Lars Hedegaard: “I am determined not to be silenced, come what may. I refuse to live in a world ruled by the gun.”

Danish freedom fighter Lars Hedegaard recounts the jihadist attempt on his life in the oft-dhimmi but sometimes surprising Wall Street Journal: “The Assassin at the Door,” by Lars Hedegaard in the Wall Street Journal, February 20 (thanks to Roger):

…However, everybody who has commented on the incident has assumed that the motive is political. Some people don’t like what I have been saying or writing in recent years, and they want to silence me. It is difficult to pinpoint exactly what may have spurred the gunman or those who may have sent him.

For years I have been a campaigner for free speech””since 2004 as president of Denmark’s Free Press Society. I have been an outspoken critic of Islamic supremacism and of attempts to impose Islamic Shariah law in Denmark and the West. Together with my Swedish colleague Ingrid Carlqvist, I have recently launched a Swedish-language weekly newspaper called Dispatch International””to the great dissatisfaction of the Swedish mainstream media, which are probably the most politically correct in the Western world and are in absolute agreement on every issue of any consequence.

Dispatch International is critical of mass immigration to Sweden and Denmark from third-world countries and takes a dim view of Islam. As a consequence, we have been reviled as “racist.” We are not. We simply insist on our right to defend freedom, democracy, the rule of law, and individual and sexual equality. We also insist on our right to criticize religious fanatics of every stripe who try to impose theocratic laws and customs on free societies.

When I was a young Marxist during the 1960s and ’70s, these opinions used to be described as characteristic of the political left. Nowadays the defenders of such positions are routinely labeled as right-wing or as belonging to the “extreme right.” Meanwhile, what used to be the left is cozying up to holy men who want adulterous women to be stoned, homosexuals to be hanged, apostates from Islam to be killed, and 1,200-year-old laws emanating from somewhere in the Arabian desert to replace our free constitutions.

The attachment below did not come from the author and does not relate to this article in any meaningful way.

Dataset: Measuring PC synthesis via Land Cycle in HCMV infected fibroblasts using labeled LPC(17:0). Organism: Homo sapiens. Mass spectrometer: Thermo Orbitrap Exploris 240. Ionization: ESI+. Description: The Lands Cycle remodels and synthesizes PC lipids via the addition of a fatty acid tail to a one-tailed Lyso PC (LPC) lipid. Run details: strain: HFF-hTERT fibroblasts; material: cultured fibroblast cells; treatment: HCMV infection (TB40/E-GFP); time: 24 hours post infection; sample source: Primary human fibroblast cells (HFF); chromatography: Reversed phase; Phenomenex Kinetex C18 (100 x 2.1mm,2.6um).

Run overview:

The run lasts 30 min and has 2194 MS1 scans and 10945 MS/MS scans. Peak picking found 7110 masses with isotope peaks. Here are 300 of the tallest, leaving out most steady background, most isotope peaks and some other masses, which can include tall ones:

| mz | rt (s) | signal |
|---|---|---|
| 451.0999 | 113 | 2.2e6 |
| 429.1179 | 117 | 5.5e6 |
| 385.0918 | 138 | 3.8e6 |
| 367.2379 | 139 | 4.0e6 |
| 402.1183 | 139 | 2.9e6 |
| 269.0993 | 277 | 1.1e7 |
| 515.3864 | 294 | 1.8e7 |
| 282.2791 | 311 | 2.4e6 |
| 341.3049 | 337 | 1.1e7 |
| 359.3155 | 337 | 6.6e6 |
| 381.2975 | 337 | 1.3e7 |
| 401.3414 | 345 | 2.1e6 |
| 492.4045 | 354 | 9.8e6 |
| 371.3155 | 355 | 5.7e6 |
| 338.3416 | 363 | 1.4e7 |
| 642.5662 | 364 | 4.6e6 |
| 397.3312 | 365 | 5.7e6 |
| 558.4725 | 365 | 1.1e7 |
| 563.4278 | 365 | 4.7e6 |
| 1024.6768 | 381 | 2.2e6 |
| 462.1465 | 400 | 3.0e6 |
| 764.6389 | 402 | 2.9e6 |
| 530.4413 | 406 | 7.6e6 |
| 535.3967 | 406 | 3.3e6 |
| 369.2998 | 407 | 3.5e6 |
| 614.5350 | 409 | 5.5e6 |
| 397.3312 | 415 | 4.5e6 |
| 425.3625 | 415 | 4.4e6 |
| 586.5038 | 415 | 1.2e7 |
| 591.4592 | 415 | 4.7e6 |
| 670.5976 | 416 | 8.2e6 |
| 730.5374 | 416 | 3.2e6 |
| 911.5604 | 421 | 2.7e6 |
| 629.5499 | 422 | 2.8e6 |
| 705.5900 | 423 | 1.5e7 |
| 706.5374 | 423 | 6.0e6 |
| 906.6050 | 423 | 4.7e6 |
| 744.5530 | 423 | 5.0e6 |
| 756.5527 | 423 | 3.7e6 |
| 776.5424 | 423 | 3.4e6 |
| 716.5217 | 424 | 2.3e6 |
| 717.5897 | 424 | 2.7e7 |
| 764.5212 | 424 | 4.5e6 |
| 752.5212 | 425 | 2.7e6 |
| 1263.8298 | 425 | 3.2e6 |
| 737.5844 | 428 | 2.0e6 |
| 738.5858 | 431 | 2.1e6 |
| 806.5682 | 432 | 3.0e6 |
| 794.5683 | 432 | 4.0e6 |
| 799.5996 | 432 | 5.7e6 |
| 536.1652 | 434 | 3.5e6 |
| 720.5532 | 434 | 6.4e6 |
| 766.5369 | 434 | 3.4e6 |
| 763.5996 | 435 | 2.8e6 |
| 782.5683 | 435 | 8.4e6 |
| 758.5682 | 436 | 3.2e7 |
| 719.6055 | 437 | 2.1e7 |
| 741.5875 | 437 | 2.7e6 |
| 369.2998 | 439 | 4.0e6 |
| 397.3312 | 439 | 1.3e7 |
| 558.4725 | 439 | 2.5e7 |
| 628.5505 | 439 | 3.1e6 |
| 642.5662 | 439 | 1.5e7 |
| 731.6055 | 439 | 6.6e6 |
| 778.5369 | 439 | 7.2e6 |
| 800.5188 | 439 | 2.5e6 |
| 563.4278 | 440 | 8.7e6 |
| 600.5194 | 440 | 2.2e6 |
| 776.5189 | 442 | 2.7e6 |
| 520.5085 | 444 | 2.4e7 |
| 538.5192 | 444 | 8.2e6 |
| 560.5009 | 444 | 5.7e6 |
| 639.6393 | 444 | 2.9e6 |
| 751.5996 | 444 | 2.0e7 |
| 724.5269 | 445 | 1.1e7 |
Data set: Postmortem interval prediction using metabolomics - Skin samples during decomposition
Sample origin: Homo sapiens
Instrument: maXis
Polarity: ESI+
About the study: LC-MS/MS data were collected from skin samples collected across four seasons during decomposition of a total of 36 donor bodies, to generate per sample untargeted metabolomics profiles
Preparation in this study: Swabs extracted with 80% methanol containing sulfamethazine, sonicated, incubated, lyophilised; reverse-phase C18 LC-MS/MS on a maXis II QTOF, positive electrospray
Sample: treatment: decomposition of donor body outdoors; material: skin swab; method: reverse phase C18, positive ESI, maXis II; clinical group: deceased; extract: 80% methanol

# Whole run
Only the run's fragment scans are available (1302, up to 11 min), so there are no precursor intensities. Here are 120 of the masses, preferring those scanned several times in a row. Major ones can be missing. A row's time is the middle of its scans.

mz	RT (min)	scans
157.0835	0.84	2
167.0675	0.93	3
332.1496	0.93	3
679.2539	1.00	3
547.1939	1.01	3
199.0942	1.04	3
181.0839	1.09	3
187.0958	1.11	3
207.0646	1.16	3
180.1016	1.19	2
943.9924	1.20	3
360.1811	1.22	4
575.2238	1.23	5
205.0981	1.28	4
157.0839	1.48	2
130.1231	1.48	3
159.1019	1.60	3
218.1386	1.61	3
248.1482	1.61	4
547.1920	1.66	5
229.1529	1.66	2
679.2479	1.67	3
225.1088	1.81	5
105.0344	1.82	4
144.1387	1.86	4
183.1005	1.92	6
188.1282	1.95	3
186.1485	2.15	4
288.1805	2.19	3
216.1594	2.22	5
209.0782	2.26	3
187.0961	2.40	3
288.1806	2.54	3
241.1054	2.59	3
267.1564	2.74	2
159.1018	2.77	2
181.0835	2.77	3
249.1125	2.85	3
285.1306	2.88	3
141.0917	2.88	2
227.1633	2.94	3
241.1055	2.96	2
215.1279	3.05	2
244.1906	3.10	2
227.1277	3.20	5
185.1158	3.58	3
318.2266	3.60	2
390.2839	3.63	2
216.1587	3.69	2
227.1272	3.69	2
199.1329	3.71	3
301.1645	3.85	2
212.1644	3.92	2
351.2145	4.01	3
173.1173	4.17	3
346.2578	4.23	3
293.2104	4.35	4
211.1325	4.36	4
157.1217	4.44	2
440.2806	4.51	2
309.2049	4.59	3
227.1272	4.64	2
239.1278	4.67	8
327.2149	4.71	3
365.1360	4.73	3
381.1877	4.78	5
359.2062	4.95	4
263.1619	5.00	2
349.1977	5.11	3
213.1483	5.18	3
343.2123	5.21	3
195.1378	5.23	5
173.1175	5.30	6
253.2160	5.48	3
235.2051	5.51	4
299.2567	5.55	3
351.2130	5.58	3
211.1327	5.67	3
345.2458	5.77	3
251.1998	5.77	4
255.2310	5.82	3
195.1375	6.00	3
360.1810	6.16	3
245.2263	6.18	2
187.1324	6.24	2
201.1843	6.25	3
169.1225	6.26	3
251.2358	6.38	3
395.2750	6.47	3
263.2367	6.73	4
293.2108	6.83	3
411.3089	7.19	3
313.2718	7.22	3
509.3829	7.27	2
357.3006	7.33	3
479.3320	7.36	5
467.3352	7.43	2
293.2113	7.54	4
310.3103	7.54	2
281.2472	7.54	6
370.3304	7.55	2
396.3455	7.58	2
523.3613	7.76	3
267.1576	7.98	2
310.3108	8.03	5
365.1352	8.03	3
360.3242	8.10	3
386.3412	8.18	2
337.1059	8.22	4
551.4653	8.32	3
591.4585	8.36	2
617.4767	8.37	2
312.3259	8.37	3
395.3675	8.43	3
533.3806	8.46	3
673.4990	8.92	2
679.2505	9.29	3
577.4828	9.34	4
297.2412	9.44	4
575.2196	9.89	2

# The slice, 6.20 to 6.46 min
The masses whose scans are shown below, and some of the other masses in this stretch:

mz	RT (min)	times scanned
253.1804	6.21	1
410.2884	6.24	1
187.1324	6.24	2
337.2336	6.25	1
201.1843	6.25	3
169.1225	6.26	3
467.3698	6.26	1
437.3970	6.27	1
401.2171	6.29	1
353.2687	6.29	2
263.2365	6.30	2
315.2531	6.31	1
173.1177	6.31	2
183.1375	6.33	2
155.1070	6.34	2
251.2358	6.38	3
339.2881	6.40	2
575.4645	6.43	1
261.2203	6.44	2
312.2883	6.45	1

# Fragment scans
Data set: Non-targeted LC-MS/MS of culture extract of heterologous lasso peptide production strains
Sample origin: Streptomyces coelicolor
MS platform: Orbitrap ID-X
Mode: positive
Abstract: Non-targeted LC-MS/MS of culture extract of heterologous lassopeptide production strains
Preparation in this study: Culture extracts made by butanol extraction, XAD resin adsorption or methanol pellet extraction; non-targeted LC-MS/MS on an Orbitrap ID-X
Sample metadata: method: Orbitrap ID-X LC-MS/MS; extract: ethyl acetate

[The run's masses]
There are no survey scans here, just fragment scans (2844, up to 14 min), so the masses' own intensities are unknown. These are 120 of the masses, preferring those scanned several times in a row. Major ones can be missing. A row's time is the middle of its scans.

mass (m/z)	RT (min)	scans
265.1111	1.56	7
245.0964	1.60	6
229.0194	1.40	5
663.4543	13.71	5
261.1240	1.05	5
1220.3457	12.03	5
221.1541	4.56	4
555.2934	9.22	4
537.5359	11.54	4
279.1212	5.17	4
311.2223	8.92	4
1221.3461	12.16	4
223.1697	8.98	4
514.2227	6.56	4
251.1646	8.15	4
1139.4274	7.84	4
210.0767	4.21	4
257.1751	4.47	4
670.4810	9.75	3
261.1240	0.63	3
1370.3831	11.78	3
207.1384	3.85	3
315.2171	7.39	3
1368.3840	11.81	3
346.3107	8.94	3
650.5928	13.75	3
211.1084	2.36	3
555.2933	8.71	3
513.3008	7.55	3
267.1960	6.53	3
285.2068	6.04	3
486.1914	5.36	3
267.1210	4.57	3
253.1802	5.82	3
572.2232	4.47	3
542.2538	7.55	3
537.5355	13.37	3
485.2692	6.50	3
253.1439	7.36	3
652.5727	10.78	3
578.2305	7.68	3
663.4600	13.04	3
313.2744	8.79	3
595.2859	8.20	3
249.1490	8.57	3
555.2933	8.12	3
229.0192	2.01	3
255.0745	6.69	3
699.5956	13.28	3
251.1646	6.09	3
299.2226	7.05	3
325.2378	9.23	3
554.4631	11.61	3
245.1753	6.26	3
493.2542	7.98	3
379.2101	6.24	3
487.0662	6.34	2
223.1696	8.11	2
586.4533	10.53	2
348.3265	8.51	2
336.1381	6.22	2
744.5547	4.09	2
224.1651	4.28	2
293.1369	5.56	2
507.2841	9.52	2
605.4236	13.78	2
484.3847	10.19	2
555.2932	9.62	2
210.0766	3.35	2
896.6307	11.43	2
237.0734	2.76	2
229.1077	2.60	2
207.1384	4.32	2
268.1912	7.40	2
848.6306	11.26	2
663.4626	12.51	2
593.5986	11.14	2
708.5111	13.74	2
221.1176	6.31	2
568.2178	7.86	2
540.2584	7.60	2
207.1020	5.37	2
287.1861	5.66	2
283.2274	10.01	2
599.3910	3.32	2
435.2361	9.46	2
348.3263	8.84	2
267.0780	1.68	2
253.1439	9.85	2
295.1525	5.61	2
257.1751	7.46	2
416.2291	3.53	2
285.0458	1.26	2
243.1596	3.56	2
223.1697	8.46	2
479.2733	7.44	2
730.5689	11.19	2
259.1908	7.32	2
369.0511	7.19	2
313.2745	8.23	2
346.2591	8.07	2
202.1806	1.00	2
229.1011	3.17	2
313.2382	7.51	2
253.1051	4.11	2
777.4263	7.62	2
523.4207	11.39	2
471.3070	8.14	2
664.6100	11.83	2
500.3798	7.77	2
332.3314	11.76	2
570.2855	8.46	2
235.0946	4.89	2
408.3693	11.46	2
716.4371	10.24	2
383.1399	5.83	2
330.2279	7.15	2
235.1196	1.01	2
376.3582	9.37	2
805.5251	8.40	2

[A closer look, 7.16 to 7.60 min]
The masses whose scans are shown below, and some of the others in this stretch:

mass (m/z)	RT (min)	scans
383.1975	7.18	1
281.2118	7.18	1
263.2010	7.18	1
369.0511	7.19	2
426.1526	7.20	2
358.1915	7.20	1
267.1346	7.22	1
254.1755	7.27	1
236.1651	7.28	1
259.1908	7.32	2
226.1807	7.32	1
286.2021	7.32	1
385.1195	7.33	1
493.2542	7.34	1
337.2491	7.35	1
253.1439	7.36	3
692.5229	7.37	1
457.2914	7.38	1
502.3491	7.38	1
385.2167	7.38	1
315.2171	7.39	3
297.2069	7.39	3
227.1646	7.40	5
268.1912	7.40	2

In my home country of Denmark, the reaction to the failed murder has mainly been one of horror. Nearly all leading politicians and media have condemned it. To be sure, some newspapers have availed themselves of this opportunity to emphasize what a despicable racist I am, but at least they express their satisfaction that I’m not dead.

Not so in Sweden, where I work most of the time. The Swedish media have either hinted that I have invented the incident in order to set myself up as a martyr””which would have required a major conspiracy involving the Danish police and Security Service””or they seem disappointed that my delivery man was not a better marksman.

What’s next?

Unfortunately, the attempt on my life is one in a wave of political assassinations or attempted assassinations that has swept Europe since Ayatollah Khomeini issued his so-called fatwa against Salman Rushdie in 1989. Some have been killed””among them the Dutch politician Pim Fortuyn and Dutch filmmaker Theo van Gogh. Others, like writer Ayaan Hirsi Ali, have been forced to flee Europe or go into hiding.

I am determined not to be silenced, come what may. I refuse to live in a world ruled by the gun.

Bravo. Read it all.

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Comments

  1. says

    Be it noted that Denmark, which I visited in 2000, has extremely strict gun-control laws — none of which prevented Hedegaard’s attackers from scoring for their weaponry. A similar situation — but much worse — will prevail in the U.S. if Barry Hussein and his mob have their way.

  2. says

    “I am determined not to be silenced, come what may. I refuse to live in a world ruled by the gun.”

    What an odd thing for him to say. It’s not the gun, it’s Islamists and Korans. A gun is but one instrumentality. Didn’t someone break into his house and try to hack him to death with an axe or cleaver? A bit of his lefty past seeping through, what with the old fallback inanimate “gun” to demonize, instead of the animate animals using the gun.

  3. says

    No, re the axe, you’re thinking of Kurt Westergaard, he who created that brilliant ‘Mohammed-with-turban-bomb’ cartoon.

    I suspect that Hedegaard in speaking of ‘a world ruled by the gun’ is using ‘gun’ as a ‘dynamic equivalent’ for ‘sword’ and *both* as symbols of the principle of brute force, violence (one may think, for example, of the fact that the Hezbollah flag has the Kalashnikov on it, and that the flag of the kingdom of the Abominable House of Saud has a sword on it).